While Faraday was working on glass, he never did give up his passion for other areas of science. He continued to publish his experimental work on optics and electromagnetism. He also spoke with various other scientists that he met while working alongside Davy. Sadly, Humphry Davy would pass away in 1831. However, this left open a huge opportunity for Faraday.
Without Davy, the Royal Society would need someone like Michael Faraday to take over as one of their top scientists. Since he was taught so much by Davy anyway and had some impressive work to his credit, it only made sense to use him more. This was when Faraday began working mostly with electromagnetism again.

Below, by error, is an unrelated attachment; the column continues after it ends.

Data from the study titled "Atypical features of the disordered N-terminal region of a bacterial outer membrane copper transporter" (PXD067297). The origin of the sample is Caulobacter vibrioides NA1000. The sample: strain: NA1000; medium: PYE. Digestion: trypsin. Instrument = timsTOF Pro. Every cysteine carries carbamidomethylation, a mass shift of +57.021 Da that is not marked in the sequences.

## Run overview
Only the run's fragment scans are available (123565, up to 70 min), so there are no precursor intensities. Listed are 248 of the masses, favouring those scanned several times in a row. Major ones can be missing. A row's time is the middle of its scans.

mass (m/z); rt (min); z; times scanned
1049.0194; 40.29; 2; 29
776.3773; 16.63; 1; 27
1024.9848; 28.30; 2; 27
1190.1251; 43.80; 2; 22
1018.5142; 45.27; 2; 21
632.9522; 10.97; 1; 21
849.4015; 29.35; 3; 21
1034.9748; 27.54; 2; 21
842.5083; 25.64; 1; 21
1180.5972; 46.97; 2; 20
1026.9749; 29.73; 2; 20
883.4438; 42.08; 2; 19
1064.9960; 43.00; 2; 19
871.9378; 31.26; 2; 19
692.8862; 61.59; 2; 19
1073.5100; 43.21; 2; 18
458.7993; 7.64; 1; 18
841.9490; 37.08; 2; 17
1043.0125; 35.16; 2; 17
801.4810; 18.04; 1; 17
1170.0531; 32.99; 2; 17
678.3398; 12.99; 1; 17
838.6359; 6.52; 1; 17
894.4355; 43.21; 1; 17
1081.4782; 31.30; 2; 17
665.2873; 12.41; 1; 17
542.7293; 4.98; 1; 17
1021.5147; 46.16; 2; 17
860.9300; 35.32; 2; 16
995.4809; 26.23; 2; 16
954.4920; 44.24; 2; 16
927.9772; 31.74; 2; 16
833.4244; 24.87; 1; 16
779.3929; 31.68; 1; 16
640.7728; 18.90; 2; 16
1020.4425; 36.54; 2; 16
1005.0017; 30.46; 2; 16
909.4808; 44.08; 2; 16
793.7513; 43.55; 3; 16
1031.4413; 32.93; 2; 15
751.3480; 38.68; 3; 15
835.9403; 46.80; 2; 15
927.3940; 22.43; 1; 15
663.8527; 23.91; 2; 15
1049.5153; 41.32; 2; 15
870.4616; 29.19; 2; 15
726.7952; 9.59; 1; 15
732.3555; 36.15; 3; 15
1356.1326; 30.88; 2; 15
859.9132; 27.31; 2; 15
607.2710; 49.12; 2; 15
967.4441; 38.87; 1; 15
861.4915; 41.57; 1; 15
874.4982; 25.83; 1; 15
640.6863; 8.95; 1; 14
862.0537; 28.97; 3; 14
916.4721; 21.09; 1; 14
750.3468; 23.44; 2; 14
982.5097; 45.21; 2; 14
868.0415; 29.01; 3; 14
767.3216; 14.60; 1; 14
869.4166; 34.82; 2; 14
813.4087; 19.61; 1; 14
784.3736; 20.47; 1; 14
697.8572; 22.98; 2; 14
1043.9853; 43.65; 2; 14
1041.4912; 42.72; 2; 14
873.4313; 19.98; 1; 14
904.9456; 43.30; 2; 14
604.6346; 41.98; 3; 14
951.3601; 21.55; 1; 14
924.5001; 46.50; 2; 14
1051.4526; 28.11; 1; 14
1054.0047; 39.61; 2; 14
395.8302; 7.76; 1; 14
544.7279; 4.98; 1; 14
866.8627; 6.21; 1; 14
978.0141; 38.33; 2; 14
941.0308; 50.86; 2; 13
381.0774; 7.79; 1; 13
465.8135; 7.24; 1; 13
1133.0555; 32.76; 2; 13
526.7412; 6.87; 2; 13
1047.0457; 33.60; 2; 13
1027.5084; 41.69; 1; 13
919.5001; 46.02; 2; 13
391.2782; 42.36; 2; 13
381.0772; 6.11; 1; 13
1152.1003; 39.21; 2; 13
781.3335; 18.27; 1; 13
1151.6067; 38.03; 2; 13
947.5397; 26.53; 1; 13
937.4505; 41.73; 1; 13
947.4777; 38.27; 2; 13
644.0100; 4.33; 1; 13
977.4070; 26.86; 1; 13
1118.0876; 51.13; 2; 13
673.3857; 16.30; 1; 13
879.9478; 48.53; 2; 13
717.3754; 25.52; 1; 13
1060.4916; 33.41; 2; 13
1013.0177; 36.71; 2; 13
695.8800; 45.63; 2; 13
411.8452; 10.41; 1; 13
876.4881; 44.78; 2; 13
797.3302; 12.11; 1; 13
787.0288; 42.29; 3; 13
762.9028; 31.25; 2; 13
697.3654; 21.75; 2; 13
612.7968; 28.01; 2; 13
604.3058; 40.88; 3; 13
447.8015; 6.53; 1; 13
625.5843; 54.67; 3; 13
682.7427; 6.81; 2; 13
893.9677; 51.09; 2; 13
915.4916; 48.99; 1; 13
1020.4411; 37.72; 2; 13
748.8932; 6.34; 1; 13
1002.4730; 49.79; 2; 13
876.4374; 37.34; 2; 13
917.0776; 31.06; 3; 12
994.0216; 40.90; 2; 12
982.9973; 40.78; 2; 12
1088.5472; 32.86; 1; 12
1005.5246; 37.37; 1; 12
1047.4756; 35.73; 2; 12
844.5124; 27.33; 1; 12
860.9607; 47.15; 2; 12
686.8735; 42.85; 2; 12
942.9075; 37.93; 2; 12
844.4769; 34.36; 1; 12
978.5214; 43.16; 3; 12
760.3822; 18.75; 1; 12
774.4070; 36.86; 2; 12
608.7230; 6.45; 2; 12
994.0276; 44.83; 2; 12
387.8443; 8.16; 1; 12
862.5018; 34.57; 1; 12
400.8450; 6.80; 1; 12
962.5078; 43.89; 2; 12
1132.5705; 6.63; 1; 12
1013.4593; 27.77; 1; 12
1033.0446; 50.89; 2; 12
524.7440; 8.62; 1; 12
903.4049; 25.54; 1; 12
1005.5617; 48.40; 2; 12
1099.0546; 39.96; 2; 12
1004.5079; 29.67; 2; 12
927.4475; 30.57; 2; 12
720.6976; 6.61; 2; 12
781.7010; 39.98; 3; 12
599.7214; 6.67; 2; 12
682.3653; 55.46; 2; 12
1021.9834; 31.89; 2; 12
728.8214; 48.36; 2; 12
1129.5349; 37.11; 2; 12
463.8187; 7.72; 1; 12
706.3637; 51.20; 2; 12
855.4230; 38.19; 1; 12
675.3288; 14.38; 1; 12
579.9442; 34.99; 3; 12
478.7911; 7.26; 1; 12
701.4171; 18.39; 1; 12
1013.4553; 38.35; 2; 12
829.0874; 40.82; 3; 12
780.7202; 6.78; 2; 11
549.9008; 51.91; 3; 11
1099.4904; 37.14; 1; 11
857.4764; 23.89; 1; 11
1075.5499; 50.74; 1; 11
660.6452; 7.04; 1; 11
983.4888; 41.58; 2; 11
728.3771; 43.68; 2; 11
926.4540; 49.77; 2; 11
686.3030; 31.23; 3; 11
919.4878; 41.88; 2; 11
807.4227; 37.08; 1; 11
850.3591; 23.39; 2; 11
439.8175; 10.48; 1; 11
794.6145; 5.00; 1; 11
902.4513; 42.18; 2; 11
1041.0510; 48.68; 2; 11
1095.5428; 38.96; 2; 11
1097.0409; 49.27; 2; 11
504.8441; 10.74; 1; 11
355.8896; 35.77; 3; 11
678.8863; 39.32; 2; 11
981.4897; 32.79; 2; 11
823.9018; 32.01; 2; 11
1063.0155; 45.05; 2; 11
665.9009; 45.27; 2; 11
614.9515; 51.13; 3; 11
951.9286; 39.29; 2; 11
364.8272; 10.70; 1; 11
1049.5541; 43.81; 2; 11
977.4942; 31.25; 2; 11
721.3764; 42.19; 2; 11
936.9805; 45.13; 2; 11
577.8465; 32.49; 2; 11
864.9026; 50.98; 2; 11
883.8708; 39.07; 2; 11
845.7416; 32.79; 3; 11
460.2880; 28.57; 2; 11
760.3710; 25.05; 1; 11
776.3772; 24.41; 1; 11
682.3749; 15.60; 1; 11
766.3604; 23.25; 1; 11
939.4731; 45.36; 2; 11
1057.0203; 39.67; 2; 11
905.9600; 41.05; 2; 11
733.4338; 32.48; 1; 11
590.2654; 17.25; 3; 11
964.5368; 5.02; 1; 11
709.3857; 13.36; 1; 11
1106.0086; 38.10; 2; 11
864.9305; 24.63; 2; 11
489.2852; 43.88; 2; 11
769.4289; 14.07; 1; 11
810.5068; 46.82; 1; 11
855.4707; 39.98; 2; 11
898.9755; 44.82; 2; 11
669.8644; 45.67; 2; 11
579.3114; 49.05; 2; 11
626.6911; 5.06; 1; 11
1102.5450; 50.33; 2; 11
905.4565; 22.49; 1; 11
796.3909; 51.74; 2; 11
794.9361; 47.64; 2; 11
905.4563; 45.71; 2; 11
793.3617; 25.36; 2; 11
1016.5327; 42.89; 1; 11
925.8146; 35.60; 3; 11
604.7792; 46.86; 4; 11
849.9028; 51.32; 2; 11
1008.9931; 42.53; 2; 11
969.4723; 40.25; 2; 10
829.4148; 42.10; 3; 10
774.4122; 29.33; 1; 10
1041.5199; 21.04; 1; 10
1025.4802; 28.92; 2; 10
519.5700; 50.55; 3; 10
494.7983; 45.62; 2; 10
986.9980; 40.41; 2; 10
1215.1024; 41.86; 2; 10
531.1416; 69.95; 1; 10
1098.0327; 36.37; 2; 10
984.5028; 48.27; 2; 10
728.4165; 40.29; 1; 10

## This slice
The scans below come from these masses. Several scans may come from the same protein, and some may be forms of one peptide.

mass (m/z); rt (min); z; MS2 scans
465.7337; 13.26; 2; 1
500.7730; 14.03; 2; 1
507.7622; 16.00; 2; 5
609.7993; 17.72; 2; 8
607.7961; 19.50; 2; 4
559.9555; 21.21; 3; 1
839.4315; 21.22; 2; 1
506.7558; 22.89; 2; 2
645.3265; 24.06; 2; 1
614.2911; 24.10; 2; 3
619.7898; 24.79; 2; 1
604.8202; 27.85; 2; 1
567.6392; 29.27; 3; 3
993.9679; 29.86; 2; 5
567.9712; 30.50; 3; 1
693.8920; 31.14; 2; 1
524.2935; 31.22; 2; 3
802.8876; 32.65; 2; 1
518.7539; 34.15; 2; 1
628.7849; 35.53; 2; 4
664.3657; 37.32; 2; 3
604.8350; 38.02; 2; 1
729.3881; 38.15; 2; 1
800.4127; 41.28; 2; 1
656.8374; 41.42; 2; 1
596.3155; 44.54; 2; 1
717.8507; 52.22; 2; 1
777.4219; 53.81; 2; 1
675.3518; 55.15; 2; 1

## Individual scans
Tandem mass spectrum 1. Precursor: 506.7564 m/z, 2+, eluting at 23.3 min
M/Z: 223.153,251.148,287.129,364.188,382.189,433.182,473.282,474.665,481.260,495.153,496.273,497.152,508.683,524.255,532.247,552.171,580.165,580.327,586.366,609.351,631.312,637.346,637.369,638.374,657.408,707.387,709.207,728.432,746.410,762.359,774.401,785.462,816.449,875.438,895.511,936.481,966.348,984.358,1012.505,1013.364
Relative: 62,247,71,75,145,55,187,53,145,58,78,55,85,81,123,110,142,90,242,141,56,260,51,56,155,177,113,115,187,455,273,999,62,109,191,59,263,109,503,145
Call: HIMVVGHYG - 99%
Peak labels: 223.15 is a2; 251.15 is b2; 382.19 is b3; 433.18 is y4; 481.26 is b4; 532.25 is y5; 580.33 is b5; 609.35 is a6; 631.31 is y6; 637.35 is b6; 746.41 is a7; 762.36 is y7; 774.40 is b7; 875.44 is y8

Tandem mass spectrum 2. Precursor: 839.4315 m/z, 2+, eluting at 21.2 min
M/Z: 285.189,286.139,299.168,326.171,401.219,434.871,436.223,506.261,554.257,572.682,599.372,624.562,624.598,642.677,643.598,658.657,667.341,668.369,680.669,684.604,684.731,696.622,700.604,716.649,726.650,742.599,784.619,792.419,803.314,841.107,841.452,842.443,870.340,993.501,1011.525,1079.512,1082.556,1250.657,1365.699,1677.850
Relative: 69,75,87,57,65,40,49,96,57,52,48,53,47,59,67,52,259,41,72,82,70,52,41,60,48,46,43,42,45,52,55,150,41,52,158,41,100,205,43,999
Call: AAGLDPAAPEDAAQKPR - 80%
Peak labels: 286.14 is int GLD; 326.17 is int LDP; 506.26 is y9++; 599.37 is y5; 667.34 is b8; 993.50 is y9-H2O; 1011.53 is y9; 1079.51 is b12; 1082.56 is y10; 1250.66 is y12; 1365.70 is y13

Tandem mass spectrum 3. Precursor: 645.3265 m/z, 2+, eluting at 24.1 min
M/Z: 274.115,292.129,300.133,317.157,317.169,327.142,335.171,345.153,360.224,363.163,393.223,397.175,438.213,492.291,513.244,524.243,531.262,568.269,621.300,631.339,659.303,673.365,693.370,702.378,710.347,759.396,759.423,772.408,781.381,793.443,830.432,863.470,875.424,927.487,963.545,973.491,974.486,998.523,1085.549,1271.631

It was during this point that he discovered electromagnetic induction. He’d do so, according to his personal diary, on October 28, 1831. He claimed he was “making many experiments with the great magnet of the Royal Society” when discovering it, which is key to remember. As anyone could recall, he did not reference others when he invented the motor. Even though this was his diary, Faraday was quick to mention credit so he never made the same mistake twice.